Doctor Who: The Thirteenth Doctor #1 – Jody Houser, Rachael Stott & Enrica Engen Angiolini (Titan Comics)

\"\"Titan Comics has serious form in taking what we know about the Doctor from the TV episodes and then expanding, extrapolating, capturing their voices, their phrasing, the kinds of adventures they have, till their comic book exploits are at least on a par with anything that appears on the show. Often, in fact, Titan can do better than what appears on the show, because one good artist, one good colourist and the imagination of one good writer can bring you universes that an effects company – and often a showrunner – can only dream of.

Hello, Thirteen.

What’s immediately apparent in The Thirteenth Doctor #1 is how quickly writer Jody Houser has cottoned on to the voices of the Doctor and her friends. In particular in issue #1, there’s a good deal of Thirteen reassuring both herself and her fam that she’s seldom wrong about certain things, that odd, slightly vacant pull of indistinct memory of how she’s been before – ‘I’m good at building things – probably’ – is here in force, as is the comedy step-down from certainty (‘Of course we’re safe’) to uncertainty (‘Maybe we’re safe’) to the likelihood that the position is entirely otherwise (‘Probably not’) that has already begun to characterise this bouncy, blustering, sudden-smiling Tigger of a Doctor.

The adventure itself begins with two unlikely miscreants robbing an art gallery, to pay their dues to someone who, if he hasn’t got ‘Dark Lord and Proper Wrong ’Un’ on his passport, probably should have.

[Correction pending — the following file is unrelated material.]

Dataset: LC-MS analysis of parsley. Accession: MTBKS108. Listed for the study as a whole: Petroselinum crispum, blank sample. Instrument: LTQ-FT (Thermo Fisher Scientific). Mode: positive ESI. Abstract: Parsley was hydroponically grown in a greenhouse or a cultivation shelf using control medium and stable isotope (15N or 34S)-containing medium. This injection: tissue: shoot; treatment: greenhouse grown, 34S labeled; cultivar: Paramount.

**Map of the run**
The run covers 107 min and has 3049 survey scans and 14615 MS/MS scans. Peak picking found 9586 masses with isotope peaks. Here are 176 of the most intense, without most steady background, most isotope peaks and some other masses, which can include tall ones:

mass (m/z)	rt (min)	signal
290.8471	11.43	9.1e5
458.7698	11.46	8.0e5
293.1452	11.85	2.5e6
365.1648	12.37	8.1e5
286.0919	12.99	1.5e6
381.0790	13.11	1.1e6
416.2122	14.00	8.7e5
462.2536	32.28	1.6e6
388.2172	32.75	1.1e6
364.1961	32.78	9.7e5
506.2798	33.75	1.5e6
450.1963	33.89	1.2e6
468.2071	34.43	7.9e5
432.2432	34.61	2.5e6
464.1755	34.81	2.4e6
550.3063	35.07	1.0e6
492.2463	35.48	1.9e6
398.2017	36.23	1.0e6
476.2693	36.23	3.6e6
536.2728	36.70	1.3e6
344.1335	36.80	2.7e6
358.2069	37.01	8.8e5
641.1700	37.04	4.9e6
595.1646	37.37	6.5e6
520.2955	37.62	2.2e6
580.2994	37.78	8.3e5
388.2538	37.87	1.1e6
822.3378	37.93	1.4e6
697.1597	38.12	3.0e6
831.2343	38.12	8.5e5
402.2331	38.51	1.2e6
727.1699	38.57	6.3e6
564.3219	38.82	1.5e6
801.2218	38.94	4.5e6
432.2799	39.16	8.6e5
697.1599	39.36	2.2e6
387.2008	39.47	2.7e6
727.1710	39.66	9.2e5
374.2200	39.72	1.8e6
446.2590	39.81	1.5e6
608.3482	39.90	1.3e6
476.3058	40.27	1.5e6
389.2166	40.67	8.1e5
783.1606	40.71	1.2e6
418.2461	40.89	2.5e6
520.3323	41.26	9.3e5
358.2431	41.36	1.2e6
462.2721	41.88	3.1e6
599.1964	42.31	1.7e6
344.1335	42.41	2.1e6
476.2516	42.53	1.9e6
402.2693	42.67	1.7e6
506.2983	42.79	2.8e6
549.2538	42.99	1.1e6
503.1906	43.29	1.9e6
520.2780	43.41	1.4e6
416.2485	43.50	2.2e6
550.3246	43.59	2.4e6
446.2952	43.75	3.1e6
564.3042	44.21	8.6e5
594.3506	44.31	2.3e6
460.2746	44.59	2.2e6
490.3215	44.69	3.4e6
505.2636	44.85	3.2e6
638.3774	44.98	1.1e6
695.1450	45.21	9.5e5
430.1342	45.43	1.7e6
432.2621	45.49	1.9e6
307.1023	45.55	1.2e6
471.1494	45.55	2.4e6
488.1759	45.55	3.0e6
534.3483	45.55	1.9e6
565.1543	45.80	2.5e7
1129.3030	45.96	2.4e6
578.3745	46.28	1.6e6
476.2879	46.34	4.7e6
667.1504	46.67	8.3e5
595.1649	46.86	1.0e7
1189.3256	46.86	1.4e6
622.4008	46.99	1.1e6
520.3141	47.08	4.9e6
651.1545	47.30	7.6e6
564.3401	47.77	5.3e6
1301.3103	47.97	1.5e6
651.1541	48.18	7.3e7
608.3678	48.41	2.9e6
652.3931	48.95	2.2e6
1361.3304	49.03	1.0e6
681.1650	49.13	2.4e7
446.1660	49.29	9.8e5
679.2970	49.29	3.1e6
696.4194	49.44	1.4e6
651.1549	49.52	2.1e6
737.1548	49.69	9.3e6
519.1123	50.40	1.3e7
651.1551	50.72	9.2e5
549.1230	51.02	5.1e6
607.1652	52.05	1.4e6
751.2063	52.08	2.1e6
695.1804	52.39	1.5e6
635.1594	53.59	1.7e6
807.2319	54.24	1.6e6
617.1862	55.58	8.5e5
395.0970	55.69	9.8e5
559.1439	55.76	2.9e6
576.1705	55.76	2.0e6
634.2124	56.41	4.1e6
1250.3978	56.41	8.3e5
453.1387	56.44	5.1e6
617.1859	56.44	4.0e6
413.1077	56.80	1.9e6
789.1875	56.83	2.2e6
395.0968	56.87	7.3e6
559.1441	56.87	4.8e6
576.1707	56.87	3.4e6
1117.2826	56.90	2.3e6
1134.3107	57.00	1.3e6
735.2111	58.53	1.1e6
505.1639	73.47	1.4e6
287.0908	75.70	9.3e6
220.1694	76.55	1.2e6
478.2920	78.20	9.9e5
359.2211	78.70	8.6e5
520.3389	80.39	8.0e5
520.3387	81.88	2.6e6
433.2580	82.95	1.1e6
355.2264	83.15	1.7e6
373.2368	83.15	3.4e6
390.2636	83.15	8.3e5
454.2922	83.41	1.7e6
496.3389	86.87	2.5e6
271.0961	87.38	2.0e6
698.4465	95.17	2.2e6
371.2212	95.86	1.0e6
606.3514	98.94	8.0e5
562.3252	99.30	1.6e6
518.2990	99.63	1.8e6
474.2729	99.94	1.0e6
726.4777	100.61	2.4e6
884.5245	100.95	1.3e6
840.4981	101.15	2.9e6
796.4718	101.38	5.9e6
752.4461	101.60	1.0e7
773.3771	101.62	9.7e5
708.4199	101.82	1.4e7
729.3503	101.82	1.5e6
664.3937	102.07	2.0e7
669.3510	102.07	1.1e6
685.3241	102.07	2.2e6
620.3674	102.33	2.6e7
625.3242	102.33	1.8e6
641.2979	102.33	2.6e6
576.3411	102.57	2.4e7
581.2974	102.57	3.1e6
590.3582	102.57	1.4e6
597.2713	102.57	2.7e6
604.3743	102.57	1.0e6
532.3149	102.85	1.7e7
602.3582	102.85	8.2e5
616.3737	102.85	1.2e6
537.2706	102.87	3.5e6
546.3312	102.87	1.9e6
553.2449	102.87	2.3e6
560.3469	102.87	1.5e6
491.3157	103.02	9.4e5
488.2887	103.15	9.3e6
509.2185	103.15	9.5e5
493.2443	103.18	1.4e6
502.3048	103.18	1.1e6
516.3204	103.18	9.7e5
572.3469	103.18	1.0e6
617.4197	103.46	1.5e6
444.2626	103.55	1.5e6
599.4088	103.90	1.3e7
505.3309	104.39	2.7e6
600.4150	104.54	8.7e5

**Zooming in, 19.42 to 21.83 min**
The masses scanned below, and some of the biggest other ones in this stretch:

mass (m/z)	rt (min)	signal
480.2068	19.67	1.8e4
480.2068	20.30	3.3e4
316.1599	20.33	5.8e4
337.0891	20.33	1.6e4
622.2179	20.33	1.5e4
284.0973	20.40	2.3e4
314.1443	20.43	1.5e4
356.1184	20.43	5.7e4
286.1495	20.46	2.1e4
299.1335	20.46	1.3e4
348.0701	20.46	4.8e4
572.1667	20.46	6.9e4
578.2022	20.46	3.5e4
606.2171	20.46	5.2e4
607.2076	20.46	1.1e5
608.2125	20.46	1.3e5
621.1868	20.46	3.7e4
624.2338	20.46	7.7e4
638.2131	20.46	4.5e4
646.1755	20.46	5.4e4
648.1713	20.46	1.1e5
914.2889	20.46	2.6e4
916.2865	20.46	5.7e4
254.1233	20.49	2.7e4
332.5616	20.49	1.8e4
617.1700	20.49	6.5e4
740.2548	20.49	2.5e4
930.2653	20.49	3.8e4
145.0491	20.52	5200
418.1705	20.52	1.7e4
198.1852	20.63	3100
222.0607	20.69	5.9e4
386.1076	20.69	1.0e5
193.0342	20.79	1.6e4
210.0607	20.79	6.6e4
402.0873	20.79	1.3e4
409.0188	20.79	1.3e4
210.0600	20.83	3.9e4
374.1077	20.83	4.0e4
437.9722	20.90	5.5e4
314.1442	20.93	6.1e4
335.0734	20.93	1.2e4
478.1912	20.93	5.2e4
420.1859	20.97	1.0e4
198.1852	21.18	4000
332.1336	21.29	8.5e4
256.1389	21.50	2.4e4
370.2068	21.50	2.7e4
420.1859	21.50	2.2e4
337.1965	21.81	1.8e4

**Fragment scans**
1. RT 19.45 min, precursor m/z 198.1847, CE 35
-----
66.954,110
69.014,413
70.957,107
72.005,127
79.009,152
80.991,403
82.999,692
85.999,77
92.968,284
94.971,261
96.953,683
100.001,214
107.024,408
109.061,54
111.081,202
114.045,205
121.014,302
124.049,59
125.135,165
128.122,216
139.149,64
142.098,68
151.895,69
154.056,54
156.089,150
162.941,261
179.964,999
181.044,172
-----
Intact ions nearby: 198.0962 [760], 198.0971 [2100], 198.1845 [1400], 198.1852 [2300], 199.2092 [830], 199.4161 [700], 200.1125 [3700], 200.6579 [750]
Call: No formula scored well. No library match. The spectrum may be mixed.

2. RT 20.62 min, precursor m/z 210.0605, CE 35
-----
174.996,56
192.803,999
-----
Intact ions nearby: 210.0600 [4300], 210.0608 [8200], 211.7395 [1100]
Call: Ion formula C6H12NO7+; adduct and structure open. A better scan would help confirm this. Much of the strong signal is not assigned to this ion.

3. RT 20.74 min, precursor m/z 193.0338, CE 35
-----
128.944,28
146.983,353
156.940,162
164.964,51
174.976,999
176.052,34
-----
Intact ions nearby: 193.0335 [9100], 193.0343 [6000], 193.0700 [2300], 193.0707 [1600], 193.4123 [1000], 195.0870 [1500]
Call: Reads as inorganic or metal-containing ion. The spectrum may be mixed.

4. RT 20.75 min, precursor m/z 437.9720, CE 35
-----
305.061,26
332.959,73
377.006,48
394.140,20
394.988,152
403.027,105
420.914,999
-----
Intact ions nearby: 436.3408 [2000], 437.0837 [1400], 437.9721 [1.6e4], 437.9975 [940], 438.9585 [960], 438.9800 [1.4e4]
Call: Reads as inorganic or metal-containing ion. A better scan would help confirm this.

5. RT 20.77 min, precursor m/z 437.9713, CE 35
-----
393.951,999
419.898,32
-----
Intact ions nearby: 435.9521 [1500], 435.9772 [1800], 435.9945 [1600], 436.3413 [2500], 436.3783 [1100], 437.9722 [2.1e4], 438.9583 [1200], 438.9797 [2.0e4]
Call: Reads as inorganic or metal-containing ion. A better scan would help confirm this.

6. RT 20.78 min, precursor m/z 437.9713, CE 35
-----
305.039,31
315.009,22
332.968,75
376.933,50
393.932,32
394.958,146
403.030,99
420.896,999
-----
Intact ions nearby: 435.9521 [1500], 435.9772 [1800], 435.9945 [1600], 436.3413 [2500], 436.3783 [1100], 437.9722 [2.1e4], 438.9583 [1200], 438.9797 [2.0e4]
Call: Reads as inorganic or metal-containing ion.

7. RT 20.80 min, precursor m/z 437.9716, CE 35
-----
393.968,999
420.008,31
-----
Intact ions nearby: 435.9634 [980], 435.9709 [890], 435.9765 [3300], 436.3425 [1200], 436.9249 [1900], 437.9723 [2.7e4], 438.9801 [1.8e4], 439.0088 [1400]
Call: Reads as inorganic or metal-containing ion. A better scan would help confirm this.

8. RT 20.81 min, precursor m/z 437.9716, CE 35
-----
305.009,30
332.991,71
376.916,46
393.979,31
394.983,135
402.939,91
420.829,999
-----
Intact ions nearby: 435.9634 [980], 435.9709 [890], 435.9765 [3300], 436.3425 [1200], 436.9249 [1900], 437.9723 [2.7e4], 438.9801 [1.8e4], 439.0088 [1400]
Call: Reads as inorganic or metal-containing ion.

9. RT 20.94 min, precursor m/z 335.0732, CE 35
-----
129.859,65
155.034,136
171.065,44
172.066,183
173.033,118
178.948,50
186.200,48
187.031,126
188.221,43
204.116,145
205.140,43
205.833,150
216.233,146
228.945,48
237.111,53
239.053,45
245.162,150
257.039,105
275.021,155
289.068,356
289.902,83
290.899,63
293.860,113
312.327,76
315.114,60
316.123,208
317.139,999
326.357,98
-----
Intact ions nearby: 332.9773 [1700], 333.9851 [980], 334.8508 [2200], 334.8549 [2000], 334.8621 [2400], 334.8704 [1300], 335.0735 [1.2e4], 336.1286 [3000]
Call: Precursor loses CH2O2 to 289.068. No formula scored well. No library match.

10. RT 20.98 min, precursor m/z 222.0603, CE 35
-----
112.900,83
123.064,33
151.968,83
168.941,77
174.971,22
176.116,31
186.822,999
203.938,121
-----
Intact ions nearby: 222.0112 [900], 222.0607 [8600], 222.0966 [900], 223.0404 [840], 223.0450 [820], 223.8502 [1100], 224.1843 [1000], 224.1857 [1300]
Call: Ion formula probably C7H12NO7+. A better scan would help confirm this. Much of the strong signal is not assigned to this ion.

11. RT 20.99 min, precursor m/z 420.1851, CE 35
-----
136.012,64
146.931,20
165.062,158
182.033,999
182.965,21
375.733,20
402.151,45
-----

But our Doctor and her friends see things from an entirely different angle – a conundrum not unlike that of the Ghost Monument perplexes them. A hole in space-time keeps oddly popping up here and there and then and now. Cue extreme Doctoral cleverness in tracking the pattern of its appearances, getting ahead of the game and being ready when it appears the next time.

Why bother, you ask?

Because there’s a hand in it. A hand that keeps trying to reach out through the hole, and a voice that pleads for help. Annnnnd if we know one thing, it’s that this Doctor never refuses a cry for help. Hence all the cleverness that leads the team to pull the hand (and – spoiler – the rest of its owner) into the space-time here and now after a few false starts. Which of course is where things start to get interesting – and equally naturally, where this issue ends. The art of the cliffhanger is alive and well at Titan, clearly, even if on TV, the single-episode story format has rather done away with them so far in Series 11.

As with some of her early TV episodes, issue #1 takes the time to breathe and build character dynamics before the mayhem, space-time bouncing and people pointing guns at our heroes really kick in, and again, it’s worth noting how very like the TV versions everyone sounds here – Graham with his wry asides, Ryan with his somewhat breathless dependability and good questions, and Yaz with her enthusiasm to do what’s needed, as well as the Doctor, revelling in seeing the wonders of the universe with fresh eyes. She also takes the time to deliver those almost primary schoolteacher, inclusive, encouraging explanations of what the gang is looking at, so they can fully appreciate it, and she in turn can see it through the filter of their amazement as well as her own. If you’re looking for the fundamental change between the Twelfth Doctor and the Thirteenth, it’s right there in the wonder and amazement and inclusivity of their approaches. There’s little yet of existential angst about the Thirteenth Doctor, she’s all wide eyes and that sudden smile. In issue #1, Jody Houser puts that across to the reader in a handful of pages, condensing all the character-building of several episodes of the TV version into a concise character-portrait and a spot-on tone of voice.